THE US Federal Reserve confirmed fears of a marked slowdown in the world’s biggest economy yesterday as it made its first step towards extending its emergency monetary policy regime in a significant policy shift.
The central bank said it would reinvest proceeds from its investments in mortgage-backed securities to buy longer-term government debt in a bid to help the faltering economy by keeping mortgage and corporate loan rates lower.
The move, dubbed a “light” version of quantitative easing (QE) by economists, means the Fed will pump the estimated $200m to $300m proceeds from its first $1.2 trillion QE cycle into Treasury bonds, while maintaining its balance sheet at close to its present $2.06 trillion, rather than gradually allowing it to run down.
The decision is an abrupt U-turn by Fed chairman Ben Bernanke, who just last month said he was not planning specific new measures to support the economy. But yesterday’s statement forecast a more gloomy outlook for the economy with Fed officials saying the “pace of recovery in output and employment has slowed in recent months”. When it last met in June, it said the recovery was “proceeding” at a “moderate pace”. The Fed also reassured markets that it would keep rates on hold at 0 per cent to 0.25 per cent for an “extended period”.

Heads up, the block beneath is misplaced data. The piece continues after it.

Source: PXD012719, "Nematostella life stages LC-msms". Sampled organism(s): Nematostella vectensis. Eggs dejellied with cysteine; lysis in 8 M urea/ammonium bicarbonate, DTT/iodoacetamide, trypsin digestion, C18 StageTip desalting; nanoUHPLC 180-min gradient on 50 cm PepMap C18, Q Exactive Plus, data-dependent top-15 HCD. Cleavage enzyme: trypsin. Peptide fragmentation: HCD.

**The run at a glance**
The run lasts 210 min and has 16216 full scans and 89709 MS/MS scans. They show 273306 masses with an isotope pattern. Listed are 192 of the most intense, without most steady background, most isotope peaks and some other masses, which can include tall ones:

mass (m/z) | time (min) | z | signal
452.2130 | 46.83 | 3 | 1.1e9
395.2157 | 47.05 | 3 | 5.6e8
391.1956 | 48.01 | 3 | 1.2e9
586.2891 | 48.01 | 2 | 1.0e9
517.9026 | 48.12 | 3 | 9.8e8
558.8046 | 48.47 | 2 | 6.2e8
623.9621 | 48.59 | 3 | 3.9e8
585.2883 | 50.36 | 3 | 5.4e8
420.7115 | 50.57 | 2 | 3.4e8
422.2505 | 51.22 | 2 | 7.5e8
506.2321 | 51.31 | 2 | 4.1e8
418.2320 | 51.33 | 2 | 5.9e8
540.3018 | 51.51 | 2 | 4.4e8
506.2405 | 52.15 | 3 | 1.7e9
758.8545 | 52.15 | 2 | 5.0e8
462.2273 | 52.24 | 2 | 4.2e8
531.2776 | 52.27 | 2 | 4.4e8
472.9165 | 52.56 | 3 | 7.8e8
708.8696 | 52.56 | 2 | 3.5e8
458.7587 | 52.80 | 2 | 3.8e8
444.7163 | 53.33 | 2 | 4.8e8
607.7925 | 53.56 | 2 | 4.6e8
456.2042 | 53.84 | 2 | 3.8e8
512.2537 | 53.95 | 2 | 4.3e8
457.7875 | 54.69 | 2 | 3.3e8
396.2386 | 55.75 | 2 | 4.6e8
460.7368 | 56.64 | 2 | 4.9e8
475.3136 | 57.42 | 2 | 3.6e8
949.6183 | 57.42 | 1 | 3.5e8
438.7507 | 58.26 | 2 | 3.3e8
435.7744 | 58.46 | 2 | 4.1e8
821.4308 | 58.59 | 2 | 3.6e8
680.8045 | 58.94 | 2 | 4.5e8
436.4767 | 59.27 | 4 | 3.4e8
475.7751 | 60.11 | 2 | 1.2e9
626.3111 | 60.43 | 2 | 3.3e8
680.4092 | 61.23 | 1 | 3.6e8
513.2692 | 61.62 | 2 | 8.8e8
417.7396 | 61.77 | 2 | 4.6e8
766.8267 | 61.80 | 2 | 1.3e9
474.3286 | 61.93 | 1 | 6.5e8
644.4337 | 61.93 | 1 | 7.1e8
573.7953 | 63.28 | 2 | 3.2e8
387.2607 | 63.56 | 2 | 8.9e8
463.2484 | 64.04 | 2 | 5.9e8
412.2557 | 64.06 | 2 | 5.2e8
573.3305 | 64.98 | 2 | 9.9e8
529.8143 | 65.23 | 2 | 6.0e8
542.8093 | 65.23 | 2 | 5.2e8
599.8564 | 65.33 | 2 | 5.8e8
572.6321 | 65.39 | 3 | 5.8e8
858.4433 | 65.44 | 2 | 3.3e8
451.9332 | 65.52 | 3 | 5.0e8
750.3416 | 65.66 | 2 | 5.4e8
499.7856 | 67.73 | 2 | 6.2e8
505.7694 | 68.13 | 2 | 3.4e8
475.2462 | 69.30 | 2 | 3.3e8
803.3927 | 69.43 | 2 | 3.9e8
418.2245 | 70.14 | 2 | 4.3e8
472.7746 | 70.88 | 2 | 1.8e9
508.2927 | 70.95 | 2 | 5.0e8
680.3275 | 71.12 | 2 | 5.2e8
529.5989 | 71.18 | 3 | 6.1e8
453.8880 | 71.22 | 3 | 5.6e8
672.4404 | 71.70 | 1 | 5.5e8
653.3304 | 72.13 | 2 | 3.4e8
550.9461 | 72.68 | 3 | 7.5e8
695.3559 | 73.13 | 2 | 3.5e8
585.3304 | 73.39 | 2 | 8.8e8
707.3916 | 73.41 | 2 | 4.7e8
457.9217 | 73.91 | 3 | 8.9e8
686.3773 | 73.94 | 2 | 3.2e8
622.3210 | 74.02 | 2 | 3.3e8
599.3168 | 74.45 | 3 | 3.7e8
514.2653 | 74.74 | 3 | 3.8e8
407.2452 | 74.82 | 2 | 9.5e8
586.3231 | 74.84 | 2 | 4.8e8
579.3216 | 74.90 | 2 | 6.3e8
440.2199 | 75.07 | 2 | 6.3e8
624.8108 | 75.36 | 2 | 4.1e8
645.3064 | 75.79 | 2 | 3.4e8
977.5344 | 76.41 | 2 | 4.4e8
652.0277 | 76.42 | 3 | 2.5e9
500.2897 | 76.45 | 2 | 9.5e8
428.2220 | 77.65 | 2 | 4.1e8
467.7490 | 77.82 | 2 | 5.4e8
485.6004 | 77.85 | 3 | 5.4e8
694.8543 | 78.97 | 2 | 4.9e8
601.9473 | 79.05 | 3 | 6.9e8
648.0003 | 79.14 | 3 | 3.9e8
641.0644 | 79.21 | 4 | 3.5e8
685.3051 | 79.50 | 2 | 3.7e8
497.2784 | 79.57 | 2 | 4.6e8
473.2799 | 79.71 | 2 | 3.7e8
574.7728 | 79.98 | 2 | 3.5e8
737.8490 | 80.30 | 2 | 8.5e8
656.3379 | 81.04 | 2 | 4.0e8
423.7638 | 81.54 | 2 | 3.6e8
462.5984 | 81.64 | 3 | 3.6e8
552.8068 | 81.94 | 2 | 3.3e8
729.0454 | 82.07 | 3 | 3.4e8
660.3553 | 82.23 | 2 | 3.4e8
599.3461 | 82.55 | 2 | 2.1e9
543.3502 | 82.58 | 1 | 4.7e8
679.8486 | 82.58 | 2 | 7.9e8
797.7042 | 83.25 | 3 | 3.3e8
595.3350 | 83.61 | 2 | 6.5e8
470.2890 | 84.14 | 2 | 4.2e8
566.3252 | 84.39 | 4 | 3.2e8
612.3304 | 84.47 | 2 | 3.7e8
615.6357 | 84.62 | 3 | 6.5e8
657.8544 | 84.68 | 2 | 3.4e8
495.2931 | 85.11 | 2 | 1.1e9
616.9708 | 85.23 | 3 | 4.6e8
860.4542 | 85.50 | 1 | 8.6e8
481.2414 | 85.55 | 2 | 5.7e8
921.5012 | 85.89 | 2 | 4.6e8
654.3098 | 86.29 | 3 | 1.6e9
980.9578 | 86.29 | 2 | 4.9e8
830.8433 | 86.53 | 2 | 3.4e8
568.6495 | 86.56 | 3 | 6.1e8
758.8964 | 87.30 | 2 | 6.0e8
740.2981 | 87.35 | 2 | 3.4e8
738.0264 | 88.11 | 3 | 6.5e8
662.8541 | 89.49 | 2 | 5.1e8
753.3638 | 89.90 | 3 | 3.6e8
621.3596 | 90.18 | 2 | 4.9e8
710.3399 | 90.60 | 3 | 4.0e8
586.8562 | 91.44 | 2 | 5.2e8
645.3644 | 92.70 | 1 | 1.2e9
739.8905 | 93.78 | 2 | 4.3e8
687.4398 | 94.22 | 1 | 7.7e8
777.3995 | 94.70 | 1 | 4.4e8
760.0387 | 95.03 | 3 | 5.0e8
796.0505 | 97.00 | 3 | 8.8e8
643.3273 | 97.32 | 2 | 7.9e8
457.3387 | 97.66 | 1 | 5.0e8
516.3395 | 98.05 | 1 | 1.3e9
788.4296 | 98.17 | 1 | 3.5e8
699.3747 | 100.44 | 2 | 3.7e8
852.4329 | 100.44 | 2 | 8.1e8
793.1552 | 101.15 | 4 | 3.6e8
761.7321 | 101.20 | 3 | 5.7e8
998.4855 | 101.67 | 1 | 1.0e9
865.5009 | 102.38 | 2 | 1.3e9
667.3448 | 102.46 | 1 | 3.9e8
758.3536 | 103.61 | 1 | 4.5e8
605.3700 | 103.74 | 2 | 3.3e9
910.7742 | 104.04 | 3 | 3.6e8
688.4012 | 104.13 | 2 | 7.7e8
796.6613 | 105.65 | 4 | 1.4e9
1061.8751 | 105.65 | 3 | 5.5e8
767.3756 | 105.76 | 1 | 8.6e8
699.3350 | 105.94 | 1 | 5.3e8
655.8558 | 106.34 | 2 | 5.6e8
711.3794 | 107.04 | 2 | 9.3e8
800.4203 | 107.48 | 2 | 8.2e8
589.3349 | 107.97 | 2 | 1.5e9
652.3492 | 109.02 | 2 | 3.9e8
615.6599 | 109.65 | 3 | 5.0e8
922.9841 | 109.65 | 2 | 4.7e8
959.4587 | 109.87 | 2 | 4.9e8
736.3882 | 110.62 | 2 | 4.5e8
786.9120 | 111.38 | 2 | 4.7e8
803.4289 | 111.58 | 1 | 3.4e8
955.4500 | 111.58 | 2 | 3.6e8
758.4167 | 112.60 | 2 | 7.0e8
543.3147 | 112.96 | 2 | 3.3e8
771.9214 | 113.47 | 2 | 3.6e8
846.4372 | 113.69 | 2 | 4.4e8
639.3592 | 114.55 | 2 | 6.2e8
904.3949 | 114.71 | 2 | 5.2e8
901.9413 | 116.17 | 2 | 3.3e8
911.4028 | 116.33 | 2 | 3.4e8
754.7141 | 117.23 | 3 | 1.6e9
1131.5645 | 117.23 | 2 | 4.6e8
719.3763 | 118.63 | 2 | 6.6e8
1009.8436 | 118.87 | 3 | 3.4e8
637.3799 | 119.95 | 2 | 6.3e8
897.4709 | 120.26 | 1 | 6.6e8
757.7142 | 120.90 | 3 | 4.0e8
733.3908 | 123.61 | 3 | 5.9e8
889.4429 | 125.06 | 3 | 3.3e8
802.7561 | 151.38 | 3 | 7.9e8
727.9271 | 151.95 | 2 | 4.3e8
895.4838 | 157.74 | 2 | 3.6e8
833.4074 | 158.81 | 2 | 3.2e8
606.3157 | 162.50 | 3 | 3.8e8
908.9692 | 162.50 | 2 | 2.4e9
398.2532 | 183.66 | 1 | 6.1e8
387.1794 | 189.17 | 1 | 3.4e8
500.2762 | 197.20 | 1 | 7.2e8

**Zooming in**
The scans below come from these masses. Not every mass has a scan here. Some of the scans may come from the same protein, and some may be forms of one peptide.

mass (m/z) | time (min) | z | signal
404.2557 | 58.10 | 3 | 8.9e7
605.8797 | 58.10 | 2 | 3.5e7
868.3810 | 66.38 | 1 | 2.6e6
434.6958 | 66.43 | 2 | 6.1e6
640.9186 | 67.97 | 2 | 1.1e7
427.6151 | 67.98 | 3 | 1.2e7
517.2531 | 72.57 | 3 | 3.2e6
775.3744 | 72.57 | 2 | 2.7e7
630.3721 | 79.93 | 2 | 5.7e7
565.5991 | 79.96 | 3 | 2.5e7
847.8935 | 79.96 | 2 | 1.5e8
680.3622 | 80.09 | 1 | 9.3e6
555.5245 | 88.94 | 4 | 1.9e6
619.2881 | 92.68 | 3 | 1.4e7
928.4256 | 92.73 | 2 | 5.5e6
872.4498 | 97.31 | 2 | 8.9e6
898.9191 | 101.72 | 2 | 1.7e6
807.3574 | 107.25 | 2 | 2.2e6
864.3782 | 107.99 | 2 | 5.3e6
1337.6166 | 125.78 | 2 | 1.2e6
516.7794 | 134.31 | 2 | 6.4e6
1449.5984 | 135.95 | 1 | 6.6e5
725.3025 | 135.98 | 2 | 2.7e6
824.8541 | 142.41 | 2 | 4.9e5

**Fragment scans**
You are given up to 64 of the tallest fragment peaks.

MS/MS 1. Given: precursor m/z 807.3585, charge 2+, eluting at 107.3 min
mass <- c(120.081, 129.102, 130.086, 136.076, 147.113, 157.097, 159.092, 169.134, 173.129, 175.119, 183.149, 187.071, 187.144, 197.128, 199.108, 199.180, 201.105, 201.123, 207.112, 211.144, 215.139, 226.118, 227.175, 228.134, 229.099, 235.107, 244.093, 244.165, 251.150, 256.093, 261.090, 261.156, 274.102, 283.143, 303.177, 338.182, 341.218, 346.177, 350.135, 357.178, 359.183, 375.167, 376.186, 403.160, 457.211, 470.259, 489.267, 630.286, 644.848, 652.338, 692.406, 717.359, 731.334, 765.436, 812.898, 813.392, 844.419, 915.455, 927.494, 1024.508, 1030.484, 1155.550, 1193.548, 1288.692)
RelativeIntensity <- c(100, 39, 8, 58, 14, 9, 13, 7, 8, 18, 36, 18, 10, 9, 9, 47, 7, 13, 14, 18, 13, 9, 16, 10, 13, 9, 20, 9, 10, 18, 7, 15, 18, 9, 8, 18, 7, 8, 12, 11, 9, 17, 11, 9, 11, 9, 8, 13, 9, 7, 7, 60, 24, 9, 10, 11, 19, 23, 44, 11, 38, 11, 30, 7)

Capital Economics analyst Paul Ashworth said the policy change was a “largely symbolic gesture, designed to reassure markets.
The Dow Jones, which fell by 100 points earlier, narrowed its loss within minutes of the committee’s statement eventually closing 54.5 points lower at 10,644.25. The Fed’s move came as official data showed US business productivity fell for the first time in one and a half years in the second quarter.